BOX OFFICE FALLS FOR SECOND WEEK
Although Summit Entertainment's sci-fi thriller Knowing hauled in a better-than-expected $24.60 million over the weekend, the box office overall fell for the second week in a row. Total revenue was down 6.05 percent from the comparable weekend a year ago. Nevertheless, for the year, revenue now stands at $2.2 billion, up 11.96 percent from 2008 at this point. Attendance is up 10.27 percent, according to figures released Monday by Media by Numbers. Two other newcomers placed second and third on the box-office list, but at the low end of expectations. Paramount's I Love You, Man placed second with $17.81 million, while Universal's Duplicity came in third with $13.97 million. Continuing to show remarkable legs, Fox Searchlight's Oscar-winning Slumdog Millionaire placed eighth in its 19th weekend with $2.68 million. The figure is especially remarkable given the fact that the movie is due to be released on DVD next week.
The top ten films over the weekend, according to final figures compiled by Media by Numbers (figures in parentheses represent total gross to date):
1. Knowing, Summit Ent. $24,604,751 (New); 2. I Love You, Man, Paramount, $17,810,270 (New); 3. Duplicity, Universal, $13,965,110 (New); 4. Race to Witch Mountain, Disney, $12,786,041, 2 Wks. ($44,496,593); 5. Watchmen, Warner Bros., $6,801,114, 3 Wks. ($98,140,886); 6. The Last House on the Left, Universal, $5,776,160, 2 Wks. ($23,902,420); 7. Taken, 20th Century Fox, $4,057,695, 8 Wks. ($133,096,403); 8. Slumdog Millionaire, Fox Searchlight, $2,676,369, 19 Wks. ($137,178,177); 9. Tyler Perry's Madea Goes to Jail, Lionsgate, $2,566,535, 5 Wks. ($87,264,219); 10. Coraline, Focus, $2,130,746, 7 Wks. ($72,841,173).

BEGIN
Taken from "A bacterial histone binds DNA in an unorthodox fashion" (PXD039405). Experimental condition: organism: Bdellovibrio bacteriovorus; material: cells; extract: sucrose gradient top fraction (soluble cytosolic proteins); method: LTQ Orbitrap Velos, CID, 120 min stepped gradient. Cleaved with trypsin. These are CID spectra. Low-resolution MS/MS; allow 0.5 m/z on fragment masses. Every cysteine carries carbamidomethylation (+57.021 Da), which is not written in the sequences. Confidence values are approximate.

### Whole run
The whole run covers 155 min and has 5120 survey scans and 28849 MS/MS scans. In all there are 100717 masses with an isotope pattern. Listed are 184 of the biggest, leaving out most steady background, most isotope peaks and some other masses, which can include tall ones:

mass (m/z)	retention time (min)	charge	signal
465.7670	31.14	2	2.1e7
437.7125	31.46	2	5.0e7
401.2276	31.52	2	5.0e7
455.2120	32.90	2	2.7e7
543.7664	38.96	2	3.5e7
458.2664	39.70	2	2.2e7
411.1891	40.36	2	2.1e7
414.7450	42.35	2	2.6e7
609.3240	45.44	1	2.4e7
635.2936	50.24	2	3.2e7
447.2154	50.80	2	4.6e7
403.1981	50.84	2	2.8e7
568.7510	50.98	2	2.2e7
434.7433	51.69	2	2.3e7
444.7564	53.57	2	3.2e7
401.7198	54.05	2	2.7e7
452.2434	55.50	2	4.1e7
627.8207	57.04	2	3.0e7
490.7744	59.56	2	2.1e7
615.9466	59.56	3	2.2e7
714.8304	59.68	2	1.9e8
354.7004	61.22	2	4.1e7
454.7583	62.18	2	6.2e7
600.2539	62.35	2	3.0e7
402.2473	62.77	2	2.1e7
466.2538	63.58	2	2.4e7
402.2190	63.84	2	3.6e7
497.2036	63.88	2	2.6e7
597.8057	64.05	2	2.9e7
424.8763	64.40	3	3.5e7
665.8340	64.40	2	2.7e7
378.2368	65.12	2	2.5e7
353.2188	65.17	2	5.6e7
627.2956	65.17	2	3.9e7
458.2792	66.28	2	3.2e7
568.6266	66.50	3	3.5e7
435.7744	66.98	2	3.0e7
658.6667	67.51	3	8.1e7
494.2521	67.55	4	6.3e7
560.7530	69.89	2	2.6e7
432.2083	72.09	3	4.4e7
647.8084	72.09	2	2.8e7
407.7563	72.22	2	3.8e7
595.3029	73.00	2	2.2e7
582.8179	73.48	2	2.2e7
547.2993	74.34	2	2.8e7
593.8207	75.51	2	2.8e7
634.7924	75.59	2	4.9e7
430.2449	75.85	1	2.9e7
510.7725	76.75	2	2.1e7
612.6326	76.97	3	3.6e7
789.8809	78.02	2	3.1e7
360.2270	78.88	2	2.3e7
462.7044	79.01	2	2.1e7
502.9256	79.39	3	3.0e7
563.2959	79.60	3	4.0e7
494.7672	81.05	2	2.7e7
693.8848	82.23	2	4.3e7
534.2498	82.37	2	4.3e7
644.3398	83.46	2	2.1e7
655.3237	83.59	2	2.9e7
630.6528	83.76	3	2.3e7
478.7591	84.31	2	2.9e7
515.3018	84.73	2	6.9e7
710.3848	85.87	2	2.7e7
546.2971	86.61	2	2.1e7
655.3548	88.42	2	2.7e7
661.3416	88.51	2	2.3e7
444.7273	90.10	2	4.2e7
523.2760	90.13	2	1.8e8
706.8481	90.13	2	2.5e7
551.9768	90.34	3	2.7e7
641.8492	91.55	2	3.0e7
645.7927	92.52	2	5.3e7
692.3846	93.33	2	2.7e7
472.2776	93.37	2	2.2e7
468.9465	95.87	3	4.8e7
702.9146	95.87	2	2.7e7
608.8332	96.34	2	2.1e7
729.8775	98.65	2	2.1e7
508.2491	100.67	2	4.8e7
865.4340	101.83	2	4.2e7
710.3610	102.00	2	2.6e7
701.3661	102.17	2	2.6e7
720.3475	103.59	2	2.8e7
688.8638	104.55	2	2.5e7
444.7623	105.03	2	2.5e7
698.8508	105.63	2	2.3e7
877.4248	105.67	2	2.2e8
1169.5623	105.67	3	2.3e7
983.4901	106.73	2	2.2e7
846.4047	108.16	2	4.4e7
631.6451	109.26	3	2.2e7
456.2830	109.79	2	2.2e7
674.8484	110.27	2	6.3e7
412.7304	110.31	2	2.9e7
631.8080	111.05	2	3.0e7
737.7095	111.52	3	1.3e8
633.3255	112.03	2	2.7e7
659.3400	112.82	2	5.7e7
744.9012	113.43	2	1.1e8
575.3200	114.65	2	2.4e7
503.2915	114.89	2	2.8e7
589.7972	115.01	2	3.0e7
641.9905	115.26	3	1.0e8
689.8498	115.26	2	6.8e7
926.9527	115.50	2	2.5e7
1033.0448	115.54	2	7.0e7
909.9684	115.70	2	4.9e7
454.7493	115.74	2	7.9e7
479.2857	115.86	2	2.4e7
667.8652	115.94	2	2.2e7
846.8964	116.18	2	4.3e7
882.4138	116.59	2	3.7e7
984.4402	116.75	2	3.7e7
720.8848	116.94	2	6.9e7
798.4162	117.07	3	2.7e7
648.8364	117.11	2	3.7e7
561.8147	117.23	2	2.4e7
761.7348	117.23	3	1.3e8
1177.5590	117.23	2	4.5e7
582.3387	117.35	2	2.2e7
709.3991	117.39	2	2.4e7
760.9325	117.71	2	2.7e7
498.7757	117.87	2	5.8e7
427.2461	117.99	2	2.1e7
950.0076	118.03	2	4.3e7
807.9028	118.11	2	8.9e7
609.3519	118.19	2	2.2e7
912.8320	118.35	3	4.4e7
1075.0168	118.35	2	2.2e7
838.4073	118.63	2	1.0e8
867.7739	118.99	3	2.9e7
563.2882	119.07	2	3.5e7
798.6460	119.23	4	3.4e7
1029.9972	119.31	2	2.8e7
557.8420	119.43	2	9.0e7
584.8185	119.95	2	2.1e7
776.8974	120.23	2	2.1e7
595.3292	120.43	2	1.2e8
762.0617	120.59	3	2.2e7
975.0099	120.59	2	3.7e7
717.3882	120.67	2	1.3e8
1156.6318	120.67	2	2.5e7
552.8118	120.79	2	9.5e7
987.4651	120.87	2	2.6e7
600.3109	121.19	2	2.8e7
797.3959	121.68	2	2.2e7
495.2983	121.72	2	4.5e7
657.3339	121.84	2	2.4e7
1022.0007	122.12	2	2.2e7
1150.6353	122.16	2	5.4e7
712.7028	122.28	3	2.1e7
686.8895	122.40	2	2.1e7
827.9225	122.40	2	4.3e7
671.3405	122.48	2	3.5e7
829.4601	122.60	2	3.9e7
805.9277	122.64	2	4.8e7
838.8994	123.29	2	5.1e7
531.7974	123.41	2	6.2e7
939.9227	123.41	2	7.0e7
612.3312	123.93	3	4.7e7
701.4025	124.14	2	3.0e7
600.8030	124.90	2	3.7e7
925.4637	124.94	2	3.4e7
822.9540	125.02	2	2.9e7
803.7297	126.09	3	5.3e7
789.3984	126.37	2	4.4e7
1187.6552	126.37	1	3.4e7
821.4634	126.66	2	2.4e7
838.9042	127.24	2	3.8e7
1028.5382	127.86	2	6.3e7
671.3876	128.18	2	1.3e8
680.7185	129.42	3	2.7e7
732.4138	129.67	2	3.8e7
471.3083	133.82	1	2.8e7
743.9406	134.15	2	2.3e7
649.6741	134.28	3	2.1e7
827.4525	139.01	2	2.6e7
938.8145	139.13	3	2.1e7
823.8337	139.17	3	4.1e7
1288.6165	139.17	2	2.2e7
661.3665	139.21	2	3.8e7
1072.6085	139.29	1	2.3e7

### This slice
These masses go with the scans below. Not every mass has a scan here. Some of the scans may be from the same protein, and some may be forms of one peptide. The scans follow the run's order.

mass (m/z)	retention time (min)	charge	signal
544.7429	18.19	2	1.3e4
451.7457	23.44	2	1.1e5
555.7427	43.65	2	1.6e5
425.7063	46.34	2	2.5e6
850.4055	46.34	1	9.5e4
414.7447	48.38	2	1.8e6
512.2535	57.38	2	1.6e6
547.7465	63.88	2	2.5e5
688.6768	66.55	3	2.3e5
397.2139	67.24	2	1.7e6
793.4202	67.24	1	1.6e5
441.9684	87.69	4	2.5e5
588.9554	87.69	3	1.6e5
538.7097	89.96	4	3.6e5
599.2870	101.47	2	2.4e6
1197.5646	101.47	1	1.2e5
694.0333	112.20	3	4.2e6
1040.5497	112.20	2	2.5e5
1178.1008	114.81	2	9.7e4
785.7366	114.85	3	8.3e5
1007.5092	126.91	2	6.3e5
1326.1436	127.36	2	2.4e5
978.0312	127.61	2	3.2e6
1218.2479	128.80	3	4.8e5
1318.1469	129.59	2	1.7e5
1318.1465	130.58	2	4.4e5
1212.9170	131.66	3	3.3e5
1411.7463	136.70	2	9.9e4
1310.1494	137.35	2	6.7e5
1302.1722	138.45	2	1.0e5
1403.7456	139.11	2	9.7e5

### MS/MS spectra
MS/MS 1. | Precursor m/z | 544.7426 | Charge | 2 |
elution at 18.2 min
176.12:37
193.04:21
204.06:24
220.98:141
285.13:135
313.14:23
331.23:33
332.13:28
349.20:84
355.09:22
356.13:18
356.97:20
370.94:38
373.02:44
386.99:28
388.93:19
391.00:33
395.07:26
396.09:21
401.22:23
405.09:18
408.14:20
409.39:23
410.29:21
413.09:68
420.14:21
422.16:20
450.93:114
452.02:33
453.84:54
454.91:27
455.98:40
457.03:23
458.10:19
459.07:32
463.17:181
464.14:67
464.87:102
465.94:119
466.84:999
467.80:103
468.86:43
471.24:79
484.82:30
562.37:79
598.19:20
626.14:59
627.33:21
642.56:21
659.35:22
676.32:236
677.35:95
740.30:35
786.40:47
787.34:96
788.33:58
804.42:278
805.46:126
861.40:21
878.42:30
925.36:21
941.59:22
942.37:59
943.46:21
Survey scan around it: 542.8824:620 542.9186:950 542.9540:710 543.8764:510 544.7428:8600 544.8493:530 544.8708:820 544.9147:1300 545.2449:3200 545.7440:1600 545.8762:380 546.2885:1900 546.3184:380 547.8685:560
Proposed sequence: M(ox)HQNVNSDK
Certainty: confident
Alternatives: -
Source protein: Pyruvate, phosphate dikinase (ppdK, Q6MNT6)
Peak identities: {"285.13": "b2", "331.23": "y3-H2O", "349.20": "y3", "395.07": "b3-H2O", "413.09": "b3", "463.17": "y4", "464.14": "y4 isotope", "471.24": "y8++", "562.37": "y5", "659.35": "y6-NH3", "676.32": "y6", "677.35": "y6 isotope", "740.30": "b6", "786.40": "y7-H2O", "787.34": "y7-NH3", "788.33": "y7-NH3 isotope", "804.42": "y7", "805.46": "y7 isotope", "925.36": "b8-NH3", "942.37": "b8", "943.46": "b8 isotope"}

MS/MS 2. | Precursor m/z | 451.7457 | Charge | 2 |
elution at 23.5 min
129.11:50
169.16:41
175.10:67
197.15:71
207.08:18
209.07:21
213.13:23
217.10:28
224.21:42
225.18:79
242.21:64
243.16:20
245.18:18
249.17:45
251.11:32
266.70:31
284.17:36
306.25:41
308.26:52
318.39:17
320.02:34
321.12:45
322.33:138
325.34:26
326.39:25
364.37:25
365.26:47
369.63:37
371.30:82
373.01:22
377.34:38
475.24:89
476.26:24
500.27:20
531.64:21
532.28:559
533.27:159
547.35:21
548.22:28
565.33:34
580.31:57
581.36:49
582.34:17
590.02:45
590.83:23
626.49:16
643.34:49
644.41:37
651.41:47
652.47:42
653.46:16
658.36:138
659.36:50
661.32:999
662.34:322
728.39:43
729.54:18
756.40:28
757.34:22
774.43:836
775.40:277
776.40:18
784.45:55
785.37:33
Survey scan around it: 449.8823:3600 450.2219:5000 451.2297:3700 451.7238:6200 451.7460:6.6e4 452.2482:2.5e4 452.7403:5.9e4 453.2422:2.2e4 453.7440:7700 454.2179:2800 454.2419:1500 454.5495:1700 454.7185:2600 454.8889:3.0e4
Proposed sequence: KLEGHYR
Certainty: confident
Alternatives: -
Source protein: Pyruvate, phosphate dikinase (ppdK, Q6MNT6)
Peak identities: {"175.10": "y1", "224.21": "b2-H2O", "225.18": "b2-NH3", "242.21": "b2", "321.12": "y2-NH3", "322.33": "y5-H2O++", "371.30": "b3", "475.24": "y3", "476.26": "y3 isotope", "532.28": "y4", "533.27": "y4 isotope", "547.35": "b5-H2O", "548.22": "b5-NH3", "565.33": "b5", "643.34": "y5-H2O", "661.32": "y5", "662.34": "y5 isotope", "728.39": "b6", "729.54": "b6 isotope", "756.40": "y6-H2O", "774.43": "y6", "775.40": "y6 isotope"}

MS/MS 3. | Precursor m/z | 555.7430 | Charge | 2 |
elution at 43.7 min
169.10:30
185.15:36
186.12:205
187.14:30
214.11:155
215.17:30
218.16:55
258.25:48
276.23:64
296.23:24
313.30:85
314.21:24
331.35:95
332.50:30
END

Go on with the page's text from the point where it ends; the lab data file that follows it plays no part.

KATZENBERG: ECONOMY HURTS 3D
DreamWorks Animation chief Jeffrey Katzenberg, who, only a year ago, was forecasting that the animated Monsters vs. Aliens would open in around 5,000 theaters in 3D -- and had reduced that number by half only last month -- has now concluded that fewer than 2,000 theaters will be capable of showing it in 3D when it opens on Friday. In an interview with the Associated Press in Hong Kong, where the movie is about to have its premiere, Katzenberg pointed out that it costs about $100,000 to install 3D digital projection equipment in a theater. The problem is, he observed, "it's harder to get financing right now." He estimated that only about 15-20 percent of theaters that will be showing the movie when it opens on Friday are 3D compatible.
EBERT WON'T ALLOW FURTHER SURGERY
Chicago Sun-Times film critic Roger Ebert says that he has no intention to undergo surgery again to regain the use of his voice. Previous surgery to remove a cancerous growth on his salivary glands left him without the ability to speak and subsequent operations to repair the damage failed. "No more surgery. They did the best they could to restore those abilities, and the result was I almost died three times. I've had enough. Quit while you're ahead," the film critic, speaking through a computer, said in an interview with Chicago TV station WLS-TV. His wife Chaz, however, told the TV station, "I'm not going to lie. I want him to have another surgery, but I want it to be successful."
JAPAN DOMINATES ASIAN FILM AWARDS
Japanese filmmakers dominated the winners' list at the Asian Film Awards Monday, with Kiyoshi Kurosawa's Tokyo Sonata taking the best film award. (It also received the jury prize in the Un Certain Regard section of the Cannes film festival last year.) Hirokazu Kore-eda won the best director award for Still Walking and Motoki Masahiro received the best actor award for Departures, the movie that won the Oscar for best foreign-language film this year. The best actress trophy went to China's Zhou Xun for The Equation of Love and Death.